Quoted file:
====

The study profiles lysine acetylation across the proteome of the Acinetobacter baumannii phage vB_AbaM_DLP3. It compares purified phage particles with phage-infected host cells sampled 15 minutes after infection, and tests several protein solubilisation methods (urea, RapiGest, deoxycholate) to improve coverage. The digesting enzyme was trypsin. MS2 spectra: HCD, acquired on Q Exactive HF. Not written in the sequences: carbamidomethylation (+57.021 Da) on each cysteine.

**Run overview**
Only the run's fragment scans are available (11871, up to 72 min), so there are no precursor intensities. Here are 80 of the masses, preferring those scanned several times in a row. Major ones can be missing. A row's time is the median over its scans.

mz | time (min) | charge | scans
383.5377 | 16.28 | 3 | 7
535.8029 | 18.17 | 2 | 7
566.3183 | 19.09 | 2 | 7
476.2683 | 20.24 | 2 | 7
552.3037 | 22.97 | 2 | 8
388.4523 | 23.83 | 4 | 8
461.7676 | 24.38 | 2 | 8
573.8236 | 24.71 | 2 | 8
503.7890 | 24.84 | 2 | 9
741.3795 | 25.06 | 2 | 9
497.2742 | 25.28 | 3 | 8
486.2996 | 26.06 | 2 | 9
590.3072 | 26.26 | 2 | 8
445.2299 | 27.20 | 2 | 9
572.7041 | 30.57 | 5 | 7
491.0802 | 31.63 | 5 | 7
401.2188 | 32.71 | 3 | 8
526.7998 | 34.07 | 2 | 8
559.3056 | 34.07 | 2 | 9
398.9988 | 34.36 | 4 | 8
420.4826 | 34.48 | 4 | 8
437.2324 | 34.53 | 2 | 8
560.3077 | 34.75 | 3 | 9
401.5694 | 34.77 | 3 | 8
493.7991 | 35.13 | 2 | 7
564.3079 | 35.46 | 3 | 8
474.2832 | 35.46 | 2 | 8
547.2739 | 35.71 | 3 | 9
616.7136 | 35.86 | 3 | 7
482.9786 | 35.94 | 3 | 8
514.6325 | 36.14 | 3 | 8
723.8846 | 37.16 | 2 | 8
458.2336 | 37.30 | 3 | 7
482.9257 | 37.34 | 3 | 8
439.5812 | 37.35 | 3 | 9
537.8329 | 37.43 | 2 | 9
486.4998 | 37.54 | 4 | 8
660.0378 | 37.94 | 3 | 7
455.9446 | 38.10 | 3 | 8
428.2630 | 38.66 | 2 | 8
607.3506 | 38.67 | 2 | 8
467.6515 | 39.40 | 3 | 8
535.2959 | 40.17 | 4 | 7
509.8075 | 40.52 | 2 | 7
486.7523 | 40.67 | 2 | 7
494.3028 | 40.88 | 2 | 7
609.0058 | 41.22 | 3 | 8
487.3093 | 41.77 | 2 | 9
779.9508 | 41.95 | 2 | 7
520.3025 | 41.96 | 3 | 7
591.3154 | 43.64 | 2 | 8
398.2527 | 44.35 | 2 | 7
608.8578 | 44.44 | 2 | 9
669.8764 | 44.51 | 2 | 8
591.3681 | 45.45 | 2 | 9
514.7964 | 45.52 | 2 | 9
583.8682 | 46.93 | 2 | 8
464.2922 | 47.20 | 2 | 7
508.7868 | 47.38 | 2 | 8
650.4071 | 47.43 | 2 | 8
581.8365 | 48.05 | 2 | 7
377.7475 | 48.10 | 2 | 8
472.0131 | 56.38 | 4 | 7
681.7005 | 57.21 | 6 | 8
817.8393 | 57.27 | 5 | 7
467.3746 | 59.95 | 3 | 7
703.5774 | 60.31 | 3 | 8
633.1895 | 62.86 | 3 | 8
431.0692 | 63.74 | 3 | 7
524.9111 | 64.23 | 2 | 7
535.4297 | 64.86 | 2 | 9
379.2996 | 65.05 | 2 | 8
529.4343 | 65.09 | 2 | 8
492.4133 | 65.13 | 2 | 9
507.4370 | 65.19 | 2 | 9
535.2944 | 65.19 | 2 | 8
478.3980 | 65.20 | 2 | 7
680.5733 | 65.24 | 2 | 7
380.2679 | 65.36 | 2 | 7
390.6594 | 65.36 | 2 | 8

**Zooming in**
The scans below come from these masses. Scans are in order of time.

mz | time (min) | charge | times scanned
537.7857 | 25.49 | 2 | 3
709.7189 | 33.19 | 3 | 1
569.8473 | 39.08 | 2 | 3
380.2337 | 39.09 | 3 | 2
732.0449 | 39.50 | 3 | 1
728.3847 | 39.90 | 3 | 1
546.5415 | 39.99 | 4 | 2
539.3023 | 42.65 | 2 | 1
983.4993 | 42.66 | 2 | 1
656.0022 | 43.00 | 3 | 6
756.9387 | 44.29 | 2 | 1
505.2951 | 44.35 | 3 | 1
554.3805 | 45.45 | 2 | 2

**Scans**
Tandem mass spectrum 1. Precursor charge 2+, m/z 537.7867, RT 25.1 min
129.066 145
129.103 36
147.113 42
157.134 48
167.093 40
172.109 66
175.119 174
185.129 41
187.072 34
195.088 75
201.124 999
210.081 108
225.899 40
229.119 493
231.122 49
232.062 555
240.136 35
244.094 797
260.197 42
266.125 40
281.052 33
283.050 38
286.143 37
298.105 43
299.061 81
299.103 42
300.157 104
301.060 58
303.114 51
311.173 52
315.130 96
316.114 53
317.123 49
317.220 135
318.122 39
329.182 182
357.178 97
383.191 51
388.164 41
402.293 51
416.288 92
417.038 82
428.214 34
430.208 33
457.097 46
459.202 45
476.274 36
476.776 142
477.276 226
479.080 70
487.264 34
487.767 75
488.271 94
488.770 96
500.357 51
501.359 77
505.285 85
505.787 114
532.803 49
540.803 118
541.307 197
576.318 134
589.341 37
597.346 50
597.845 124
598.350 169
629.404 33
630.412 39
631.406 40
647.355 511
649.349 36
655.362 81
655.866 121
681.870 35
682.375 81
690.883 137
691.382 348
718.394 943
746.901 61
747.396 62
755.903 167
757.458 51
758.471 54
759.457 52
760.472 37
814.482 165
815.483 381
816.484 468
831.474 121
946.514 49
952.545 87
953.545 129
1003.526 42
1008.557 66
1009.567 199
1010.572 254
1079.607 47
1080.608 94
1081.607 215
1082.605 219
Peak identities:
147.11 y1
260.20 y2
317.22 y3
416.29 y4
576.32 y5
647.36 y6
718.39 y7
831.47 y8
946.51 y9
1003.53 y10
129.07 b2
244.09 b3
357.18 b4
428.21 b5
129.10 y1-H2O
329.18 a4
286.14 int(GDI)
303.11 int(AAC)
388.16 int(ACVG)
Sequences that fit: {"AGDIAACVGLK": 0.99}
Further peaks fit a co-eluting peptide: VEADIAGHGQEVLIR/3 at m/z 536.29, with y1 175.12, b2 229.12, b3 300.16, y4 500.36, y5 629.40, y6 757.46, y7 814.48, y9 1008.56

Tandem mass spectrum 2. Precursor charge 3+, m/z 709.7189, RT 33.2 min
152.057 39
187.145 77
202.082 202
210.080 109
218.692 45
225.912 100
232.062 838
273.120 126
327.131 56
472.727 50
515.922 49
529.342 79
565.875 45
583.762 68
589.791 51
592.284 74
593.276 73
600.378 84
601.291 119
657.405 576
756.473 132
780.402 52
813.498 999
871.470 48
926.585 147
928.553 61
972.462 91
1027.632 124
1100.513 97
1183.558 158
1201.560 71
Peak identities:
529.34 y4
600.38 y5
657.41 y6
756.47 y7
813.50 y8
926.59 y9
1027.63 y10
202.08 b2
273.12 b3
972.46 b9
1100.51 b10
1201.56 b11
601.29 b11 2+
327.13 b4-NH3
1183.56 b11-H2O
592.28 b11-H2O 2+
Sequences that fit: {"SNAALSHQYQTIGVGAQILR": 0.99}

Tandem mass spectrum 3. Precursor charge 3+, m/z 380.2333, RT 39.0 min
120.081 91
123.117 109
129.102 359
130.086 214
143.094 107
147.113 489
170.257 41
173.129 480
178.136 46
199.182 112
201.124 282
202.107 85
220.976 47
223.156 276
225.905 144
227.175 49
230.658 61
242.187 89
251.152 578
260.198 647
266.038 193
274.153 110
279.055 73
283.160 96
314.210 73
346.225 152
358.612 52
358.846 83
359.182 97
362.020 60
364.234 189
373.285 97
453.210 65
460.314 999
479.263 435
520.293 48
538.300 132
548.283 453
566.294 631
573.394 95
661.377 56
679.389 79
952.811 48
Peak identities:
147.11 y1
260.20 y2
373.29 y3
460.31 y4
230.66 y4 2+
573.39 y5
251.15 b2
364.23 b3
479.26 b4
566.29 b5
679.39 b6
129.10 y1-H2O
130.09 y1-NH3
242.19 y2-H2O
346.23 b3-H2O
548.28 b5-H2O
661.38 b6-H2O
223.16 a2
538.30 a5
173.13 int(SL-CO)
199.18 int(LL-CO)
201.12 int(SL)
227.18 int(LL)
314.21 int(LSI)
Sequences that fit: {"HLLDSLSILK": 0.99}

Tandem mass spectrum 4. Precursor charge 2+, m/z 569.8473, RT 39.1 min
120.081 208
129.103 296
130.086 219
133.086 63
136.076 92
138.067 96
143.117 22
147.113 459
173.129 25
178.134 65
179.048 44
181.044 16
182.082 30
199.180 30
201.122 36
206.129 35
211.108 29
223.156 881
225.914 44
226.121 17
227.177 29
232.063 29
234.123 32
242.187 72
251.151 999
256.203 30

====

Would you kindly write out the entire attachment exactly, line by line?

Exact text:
The study profiles lysine acetylation across the proteome of the Acinetobacter baumannii phage vB_AbaM_DLP3. It compares purified phage particles with phage-infected host cells sampled 15 minutes after infection, and tests several protein solubilisation methods (urea, RapiGest, deoxycholate) to improve coverage. The digesting enzyme was trypsin. MS2 spectra: HCD, acquired on Q Exactive HF. Not written in the sequences: carbamidomethylation (+57.021 Da) on each cysteine.

**Run overview**
Only the run's fragment scans are available (11871, up to 72 min), so there are no precursor intensities. Here are 80 of the masses, preferring those scanned several times in a row. Major ones can be missing. A row's time is the median over its scans.

mz | time (min) | charge | scans
383.5377 | 16.28 | 3 | 7
535.8029 | 18.17 | 2 | 7
566.3183 | 19.09 | 2 | 7
476.2683 | 20.24 | 2 | 7
552.3037 | 22.97 | 2 | 8
388.4523 | 23.83 | 4 | 8
461.7676 | 24.38 | 2 | 8
573.8236 | 24.71 | 2 | 8
503.7890 | 24.84 | 2 | 9
741.3795 | 25.06 | 2 | 9
497.2742 | 25.28 | 3 | 8
486.2996 | 26.06 | 2 | 9
590.3072 | 26.26 | 2 | 8
445.2299 | 27.20 | 2 | 9
572.7041 | 30.57 | 5 | 7
491.0802 | 31.63 | 5 | 7
401.2188 | 32.71 | 3 | 8
526.7998 | 34.07 | 2 | 8
559.3056 | 34.07 | 2 | 9
398.9988 | 34.36 | 4 | 8
420.4826 | 34.48 | 4 | 8
437.2324 | 34.53 | 2 | 8
560.3077 | 34.75 | 3 | 9
401.5694 | 34.77 | 3 | 8
493.7991 | 35.13 | 2 | 7
564.3079 | 35.46 | 3 | 8
474.2832 | 35.46 | 2 | 8
547.2739 | 35.71 | 3 | 9
616.7136 | 35.86 | 3 | 7
482.9786 | 35.94 | 3 | 8
514.6325 | 36.14 | 3 | 8
723.8846 | 37.16 | 2 | 8
458.2336 | 37.30 | 3 | 7
482.9257 | 37.34 | 3 | 8
439.5812 | 37.35 | 3 | 9
537.8329 | 37.43 | 2 | 9
486.4998 | 37.54 | 4 | 8
660.0378 | 37.94 | 3 | 7
455.9446 | 38.10 | 3 | 8
428.2630 | 38.66 | 2 | 8
607.3506 | 38.67 | 2 | 8
467.6515 | 39.40 | 3 | 8
535.2959 | 40.17 | 4 | 7
509.8075 | 40.52 | 2 | 7
486.7523 | 40.67 | 2 | 7
494.3028 | 40.88 | 2 | 7
609.0058 | 41.22 | 3 | 8
487.3093 | 41.77 | 2 | 9
779.9508 | 41.95 | 2 | 7
520.3025 | 41.96 | 3 | 7
591.3154 | 43.64 | 2 | 8
398.2527 | 44.35 | 2 | 7
608.8578 | 44.44 | 2 | 9
669.8764 | 44.51 | 2 | 8
591.3681 | 45.45 | 2 | 9
514.7964 | 45.52 | 2 | 9
583.8682 | 46.93 | 2 | 8
464.2922 | 47.20 | 2 | 7
508.7868 | 47.38 | 2 | 8
650.4071 | 47.43 | 2 | 8
581.8365 | 48.05 | 2 | 7
377.7475 | 48.10 | 2 | 8
472.0131 | 56.38 | 4 | 7
681.7005 | 57.21 | 6 | 8
817.8393 | 57.27 | 5 | 7
467.3746 | 59.95 | 3 | 7
703.5774 | 60.31 | 3 | 8
633.1895 | 62.86 | 3 | 8
431.0692 | 63.74 | 3 | 7
524.9111 | 64.23 | 2 | 7
535.4297 | 64.86 | 2 | 9
379.2996 | 65.05 | 2 | 8
529.4343 | 65.09 | 2 | 8
492.4133 | 65.13 | 2 | 9
507.4370 | 65.19 | 2 | 9
535.2944 | 65.19 | 2 | 8
478.3980 | 65.20 | 2 | 7
680.5733 | 65.24 | 2 | 7
380.2679 | 65.36 | 2 | 7
390.6594 | 65.36 | 2 | 8

**Zooming in**
The scans below come from these masses. Scans are in order of time.

mz | time (min) | charge | times scanned
537.7857 | 25.49 | 2 | 3
709.7189 | 33.19 | 3 | 1
569.8473 | 39.08 | 2 | 3
380.2337 | 39.09 | 3 | 2
732.0449 | 39.50 | 3 | 1
728.3847 | 39.90 | 3 | 1
546.5415 | 39.99 | 4 | 2
539.3023 | 42.65 | 2 | 1
983.4993 | 42.66 | 2 | 1
656.0022 | 43.00 | 3 | 6
756.9387 | 44.29 | 2 | 1
505.2951 | 44.35 | 3 | 1
554.3805 | 45.45 | 2 | 2

**Scans**
Tandem mass spectrum 1. Precursor charge 2+, m/z 537.7867, RT 25.1 min
129.066 145
129.103 36
147.113 42
157.134 48
167.093 40
172.109 66
175.119 174
185.129 41
187.072 34
195.088 75
201.124 999
210.081 108
225.899 40
229.119 493
231.122 49
232.062 555
240.136 35
244.094 797
260.197 42
266.125 40
281.052 33
283.050 38
286.143 37
298.105 43
299.061 81
299.103 42
300.157 104
301.060 58
303.114 51
311.173 52
315.130 96
316.114 53
317.123 49
317.220 135
318.122 39
329.182 182
357.178 97
383.191 51
388.164 41
402.293 51
416.288 92
417.038 82
428.214 34
430.208 33
457.097 46
459.202 45
476.274 36
476.776 142
477.276 226
479.080 70
487.264 34
487.767 75
488.271 94
488.770 96
500.357 51
501.359 77
505.285 85
505.787 114
532.803 49
540.803 118
541.307 197
576.318 134
589.341 37
597.346 50
597.845 124
598.350 169
629.404 33
630.412 39
631.406 40
647.355 511
649.349 36
655.362 81
655.866 121
681.870 35
682.375 81
690.883 137
691.382 348
718.394 943
746.901 61
747.396 62
755.903 167
757.458 51
758.471 54
759.457 52
760.472 37
814.482 165
815.483 381
816.484 468
831.474 121
946.514 49
952.545 87
953.545 129
1003.526 42
1008.557 66
1009.567 199
1010.572 254
1079.607 47
1080.608 94
1081.607 215
1082.605 219
Peak identities:
147.11 y1
260.20 y2
317.22 y3
416.29 y4
576.32 y5
647.36 y6
718.39 y7
831.47 y8
946.51 y9
1003.53 y10
129.07 b2
244.09 b3
357.18 b4
428.21 b5
129.10 y1-H2O
329.18 a4
286.14 int(GDI)
303.11 int(AAC)
388.16 int(ACVG)
Sequences that fit: {"AGDIAACVGLK": 0.99}
Further peaks fit a co-eluting peptide: VEADIAGHGQEVLIR/3 at m/z 536.29, with y1 175.12, b2 229.12, b3 300.16, y4 500.36, y5 629.40, y6 757.46, y7 814.48, y9 1008.56

Tandem mass spectrum 2. Precursor charge 3+, m/z 709.7189, RT 33.2 min
152.057 39
187.145 77
202.082 202
210.080 109
218.692 45
225.912 100
232.062 838
273.120 126
327.131 56
472.727 50
515.922 49
529.342 79
565.875 45
583.762 68
589.791 51
592.284 74
593.276 73
600.378 84
601.291 119
657.405 576
756.473 132
780.402 52
813.498 999
871.470 48
926.585 147
928.553 61
972.462 91
1027.632 124
1100.513 97
1183.558 158
1201.560 71
Peak identities:
529.34 y4
600.38 y5
657.41 y6
756.47 y7
813.50 y8
926.59 y9
1027.63 y10
202.08 b2
273.12 b3
972.46 b9
1100.51 b10
1201.56 b11
601.29 b11 2+
327.13 b4-NH3
1183.56 b11-H2O
592.28 b11-H2O 2+
Sequences that fit: {"SNAALSHQYQTIGVGAQILR": 0.99}

Tandem mass spectrum 3. Precursor charge 3+, m/z 380.2333, RT 39.0 min
120.081 91
123.117 109
129.102 359
130.086 214
143.094 107
147.113 489
170.257 41
173.129 480
178.136 46
199.182 112
201.124 282
202.107 85
220.976 47
223.156 276
225.905 144
227.175 49
230.658 61
242.187 89
251.152 578
260.198 647
266.038 193
274.153 110
279.055 73
283.160 96
314.210 73
346.225 152
358.612 52
358.846 83
359.182 97
362.020 60
364.234 189
373.285 97
453.210 65
460.314 999
479.263 435
520.293 48
538.300 132
548.283 453
566.294 631
573.394 95
661.377 56
679.389 79
952.811 48
Peak identities:
147.11 y1
260.20 y2
373.29 y3
460.31 y4
230.66 y4 2+
573.39 y5
251.15 b2
364.23 b3
479.26 b4
566.29 b5
679.39 b6
129.10 y1-H2O
130.09 y1-NH3
242.19 y2-H2O
346.23 b3-H2O
548.28 b5-H2O
661.38 b6-H2O
223.16 a2
538.30 a5
173.13 int(SL-CO)
199.18 int(LL-CO)
201.12 int(SL)
227.18 int(LL)
314.21 int(LSI)
Sequences that fit: {"HLLDSLSILK": 0.99}

Tandem mass spectrum 4. Precursor charge 2+, m/z 569.8473, RT 39.1 min
120.081 208
129.103 296
130.086 219
133.086 63
136.076 92
138.067 96
143.117 22
147.113 459
173.129 25
178.134 65
179.048 44
181.044 16
182.082 30
199.180 30
201.122 36
206.129 35
211.108 29
223.156 881
225.914 44
226.121 17
227.177 29
232.063 29
234.123 32
242.187 72
251.151 999
256.203 30